November 7, 2014
“A startup is a company designed to grow fast. Being newly founded does not in itself make a company a startup. Nor is it necessary for a startup to work on technology, or take venture funding, or have some sort of “exit.” The only essential thing is growth. Everything else we associate with startups follows from growth.” – Paul Graham
According to Y Combinator cofounder and partner Paul Graham, the single most essential trait about being a startup is its capacity for rapid growth. That’s it: startup growth – that is the only thing that entitles a company to being labeled a “startup”. In April of this year, McKinsey & Company released its findings on software and online-services companies from the likes of Adobe, Salesforce.com, Google, and Facebook, which further conveyed the innate growth trait of startups and why it’s necessary for companies to grow fast or face complete death. The research was compiled by analyzing life cycles of approximately 3,000 software and online-services companies from around the world between 1980 and 2012 (essentially spanning the period of time between the nascency of the initial tech boom of the 1980s to today’s era of tech startups), as well as surveying more than 70 company executives.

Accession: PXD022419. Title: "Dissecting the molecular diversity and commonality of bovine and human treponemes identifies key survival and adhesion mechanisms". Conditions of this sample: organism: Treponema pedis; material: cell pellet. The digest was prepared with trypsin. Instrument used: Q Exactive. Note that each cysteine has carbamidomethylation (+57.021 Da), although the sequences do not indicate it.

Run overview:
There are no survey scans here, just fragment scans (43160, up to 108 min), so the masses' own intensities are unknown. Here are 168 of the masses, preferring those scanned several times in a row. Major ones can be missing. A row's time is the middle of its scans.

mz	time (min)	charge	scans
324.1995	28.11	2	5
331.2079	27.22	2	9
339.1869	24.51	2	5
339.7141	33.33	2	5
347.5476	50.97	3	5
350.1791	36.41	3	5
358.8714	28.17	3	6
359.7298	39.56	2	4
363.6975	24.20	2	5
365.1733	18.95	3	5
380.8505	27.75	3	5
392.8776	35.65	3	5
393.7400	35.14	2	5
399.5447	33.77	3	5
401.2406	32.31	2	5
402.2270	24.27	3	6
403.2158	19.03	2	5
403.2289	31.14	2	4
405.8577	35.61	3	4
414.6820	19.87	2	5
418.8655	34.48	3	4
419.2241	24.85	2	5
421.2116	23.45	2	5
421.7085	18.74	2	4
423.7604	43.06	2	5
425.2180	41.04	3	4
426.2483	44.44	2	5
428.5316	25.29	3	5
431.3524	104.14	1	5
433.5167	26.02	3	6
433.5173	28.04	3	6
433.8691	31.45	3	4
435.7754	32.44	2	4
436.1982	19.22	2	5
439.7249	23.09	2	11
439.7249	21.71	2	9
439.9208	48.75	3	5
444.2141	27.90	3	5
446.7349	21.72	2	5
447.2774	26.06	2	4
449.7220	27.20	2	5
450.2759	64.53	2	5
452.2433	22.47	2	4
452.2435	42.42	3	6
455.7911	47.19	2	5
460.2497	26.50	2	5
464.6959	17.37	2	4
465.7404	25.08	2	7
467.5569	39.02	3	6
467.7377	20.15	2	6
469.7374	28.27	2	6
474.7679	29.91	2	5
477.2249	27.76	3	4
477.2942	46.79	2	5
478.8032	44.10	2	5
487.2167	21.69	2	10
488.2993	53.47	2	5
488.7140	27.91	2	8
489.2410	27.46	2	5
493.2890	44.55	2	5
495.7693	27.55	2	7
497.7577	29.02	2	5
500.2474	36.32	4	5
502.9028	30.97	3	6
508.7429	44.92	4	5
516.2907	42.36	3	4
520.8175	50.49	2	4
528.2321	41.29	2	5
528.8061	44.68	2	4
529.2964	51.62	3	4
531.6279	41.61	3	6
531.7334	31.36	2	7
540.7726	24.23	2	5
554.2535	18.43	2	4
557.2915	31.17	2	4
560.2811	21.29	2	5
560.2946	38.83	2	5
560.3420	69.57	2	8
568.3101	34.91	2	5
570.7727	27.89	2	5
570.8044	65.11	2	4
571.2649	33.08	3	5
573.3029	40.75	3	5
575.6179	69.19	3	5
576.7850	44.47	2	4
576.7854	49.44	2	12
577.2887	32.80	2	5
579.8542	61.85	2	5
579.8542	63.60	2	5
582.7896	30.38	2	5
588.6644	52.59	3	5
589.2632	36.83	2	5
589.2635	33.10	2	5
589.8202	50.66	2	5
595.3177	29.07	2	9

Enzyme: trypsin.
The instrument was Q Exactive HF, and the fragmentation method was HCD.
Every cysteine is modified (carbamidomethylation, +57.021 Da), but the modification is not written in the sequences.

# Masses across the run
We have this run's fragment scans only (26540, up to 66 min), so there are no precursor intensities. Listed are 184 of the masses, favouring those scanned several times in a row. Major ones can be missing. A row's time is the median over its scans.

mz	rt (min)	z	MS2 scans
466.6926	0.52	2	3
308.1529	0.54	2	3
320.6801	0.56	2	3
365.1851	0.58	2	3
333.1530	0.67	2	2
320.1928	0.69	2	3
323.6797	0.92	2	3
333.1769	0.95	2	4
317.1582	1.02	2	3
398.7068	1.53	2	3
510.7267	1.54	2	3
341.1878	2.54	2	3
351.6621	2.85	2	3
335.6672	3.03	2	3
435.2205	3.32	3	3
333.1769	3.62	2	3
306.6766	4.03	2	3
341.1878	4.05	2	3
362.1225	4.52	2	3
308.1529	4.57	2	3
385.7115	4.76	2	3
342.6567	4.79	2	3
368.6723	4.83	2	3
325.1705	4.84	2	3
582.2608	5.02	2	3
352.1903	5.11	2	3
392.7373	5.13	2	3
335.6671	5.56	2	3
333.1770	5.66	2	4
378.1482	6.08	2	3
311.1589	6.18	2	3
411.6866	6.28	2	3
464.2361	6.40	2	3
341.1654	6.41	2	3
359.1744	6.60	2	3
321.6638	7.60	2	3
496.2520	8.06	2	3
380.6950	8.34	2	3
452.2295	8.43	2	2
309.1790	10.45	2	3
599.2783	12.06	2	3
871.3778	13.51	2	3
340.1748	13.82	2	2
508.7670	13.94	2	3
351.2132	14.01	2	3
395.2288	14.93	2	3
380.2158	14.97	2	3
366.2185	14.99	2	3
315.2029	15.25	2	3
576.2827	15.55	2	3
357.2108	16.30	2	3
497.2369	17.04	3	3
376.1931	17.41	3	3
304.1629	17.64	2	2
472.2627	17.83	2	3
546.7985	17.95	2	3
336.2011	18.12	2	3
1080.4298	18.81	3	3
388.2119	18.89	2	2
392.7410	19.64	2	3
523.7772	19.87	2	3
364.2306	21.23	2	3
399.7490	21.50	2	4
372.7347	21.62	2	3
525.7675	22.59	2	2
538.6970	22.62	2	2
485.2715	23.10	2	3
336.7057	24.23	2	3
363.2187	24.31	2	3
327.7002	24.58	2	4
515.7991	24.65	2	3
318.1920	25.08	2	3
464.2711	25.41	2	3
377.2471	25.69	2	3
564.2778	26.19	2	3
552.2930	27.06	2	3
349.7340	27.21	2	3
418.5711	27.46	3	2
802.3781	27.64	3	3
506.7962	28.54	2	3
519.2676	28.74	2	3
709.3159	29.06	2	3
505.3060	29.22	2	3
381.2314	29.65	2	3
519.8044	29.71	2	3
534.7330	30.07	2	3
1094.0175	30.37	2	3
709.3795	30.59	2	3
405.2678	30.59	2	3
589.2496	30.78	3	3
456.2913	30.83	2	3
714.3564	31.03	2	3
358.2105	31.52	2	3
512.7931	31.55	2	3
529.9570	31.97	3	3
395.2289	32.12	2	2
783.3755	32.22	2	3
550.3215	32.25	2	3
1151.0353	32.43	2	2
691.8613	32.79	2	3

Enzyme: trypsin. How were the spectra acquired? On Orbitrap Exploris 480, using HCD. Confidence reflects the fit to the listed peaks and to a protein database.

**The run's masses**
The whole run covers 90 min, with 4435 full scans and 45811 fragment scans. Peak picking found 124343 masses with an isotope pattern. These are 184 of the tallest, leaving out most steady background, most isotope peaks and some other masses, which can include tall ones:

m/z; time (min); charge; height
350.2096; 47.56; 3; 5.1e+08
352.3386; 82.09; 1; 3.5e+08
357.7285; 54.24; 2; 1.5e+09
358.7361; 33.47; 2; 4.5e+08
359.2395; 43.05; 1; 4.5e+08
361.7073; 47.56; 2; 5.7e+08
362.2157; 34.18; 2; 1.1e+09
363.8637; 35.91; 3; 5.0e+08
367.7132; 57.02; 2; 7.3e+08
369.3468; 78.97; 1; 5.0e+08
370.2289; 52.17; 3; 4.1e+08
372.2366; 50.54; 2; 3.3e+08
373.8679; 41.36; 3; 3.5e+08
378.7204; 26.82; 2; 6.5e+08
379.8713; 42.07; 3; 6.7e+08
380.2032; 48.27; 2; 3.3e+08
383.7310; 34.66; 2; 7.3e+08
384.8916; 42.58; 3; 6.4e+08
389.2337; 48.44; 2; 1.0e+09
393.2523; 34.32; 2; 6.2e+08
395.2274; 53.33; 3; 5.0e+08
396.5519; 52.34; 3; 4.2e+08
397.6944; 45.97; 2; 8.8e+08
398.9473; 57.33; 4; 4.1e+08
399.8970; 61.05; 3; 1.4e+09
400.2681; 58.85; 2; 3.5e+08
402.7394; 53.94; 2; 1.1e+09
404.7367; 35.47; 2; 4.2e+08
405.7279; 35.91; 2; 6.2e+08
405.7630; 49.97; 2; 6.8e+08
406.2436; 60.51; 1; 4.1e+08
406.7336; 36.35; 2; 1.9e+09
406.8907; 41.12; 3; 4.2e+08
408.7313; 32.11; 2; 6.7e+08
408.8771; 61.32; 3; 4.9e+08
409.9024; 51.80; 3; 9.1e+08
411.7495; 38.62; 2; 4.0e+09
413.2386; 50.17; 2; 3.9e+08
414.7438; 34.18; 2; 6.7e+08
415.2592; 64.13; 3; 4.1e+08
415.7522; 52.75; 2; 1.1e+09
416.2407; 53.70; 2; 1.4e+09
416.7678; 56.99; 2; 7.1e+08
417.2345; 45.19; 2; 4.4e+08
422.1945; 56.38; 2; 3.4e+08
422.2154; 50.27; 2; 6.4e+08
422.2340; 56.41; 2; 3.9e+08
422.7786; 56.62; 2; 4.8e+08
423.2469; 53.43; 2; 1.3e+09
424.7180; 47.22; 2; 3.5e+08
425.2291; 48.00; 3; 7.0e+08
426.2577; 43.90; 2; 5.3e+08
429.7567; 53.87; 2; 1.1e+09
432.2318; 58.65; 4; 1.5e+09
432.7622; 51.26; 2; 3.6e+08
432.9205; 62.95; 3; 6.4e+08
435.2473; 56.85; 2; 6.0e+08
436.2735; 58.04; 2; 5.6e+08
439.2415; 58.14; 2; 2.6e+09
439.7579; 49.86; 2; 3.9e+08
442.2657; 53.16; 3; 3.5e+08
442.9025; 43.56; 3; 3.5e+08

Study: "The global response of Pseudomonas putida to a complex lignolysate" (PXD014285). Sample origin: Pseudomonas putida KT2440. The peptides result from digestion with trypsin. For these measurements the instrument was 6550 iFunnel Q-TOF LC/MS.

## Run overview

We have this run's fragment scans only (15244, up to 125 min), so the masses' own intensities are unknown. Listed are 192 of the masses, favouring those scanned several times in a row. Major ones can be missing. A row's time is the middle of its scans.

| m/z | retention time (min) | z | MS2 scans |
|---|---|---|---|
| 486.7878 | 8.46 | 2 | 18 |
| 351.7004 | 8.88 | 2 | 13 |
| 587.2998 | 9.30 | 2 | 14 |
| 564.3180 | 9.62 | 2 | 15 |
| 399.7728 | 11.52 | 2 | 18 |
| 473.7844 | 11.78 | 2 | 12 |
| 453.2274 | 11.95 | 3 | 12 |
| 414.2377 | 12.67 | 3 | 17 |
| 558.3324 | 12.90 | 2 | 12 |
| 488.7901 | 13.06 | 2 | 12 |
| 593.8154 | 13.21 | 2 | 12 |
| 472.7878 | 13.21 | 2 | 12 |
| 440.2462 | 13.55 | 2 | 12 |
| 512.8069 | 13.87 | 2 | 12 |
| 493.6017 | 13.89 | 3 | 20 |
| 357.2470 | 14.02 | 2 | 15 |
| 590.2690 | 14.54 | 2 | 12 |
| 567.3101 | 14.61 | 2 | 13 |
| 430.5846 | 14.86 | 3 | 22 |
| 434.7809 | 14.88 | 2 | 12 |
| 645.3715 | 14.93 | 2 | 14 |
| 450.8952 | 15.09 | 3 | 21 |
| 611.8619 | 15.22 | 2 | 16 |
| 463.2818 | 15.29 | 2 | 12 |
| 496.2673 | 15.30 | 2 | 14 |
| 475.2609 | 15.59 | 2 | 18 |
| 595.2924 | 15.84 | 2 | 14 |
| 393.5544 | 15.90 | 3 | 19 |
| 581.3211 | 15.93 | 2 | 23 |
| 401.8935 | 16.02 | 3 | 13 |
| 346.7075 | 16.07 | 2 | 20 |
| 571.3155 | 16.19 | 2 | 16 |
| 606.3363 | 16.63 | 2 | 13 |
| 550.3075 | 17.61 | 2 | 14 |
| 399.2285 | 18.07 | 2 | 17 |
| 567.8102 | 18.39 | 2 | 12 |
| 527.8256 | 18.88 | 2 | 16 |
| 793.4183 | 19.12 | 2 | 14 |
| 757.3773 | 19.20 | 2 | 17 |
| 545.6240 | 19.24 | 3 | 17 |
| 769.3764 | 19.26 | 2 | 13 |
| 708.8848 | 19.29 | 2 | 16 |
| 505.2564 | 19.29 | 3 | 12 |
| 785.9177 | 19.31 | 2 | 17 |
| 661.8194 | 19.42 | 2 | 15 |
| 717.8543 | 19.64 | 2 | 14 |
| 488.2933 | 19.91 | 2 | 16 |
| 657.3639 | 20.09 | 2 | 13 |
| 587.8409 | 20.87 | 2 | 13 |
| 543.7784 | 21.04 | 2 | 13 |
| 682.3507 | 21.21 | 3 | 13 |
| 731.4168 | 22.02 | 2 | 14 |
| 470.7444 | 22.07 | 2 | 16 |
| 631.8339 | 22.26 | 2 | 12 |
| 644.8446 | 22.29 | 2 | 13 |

In McKinsey’s research, there were three primary findings: 1) growth matters more than margins, 2) sustaining high growth is difficult, and 3) sustained growth is possibly only when certain factors are secured. For startups wanting to become billion-dollar companies, startup growth is the one thing on which they need to focus. Why? Because higher growth yields greater returns to shareholders. Additionally, high growth predicts long-term success. In the study, companies with growth rates greater than 60 percent upon reaching $100 million in revenues – which McKinsey refers to as “supergrowers” – were eight times more likely to reach $1 billion in revenues than those whose growth was less than 20 percent.
In a set of two videos recently released by McKinsey, those involved in the project summarize their findings. The first video goes into why growth is a greater factor than margins:
The second video from McKinsey goes into how companies can become supergrowers:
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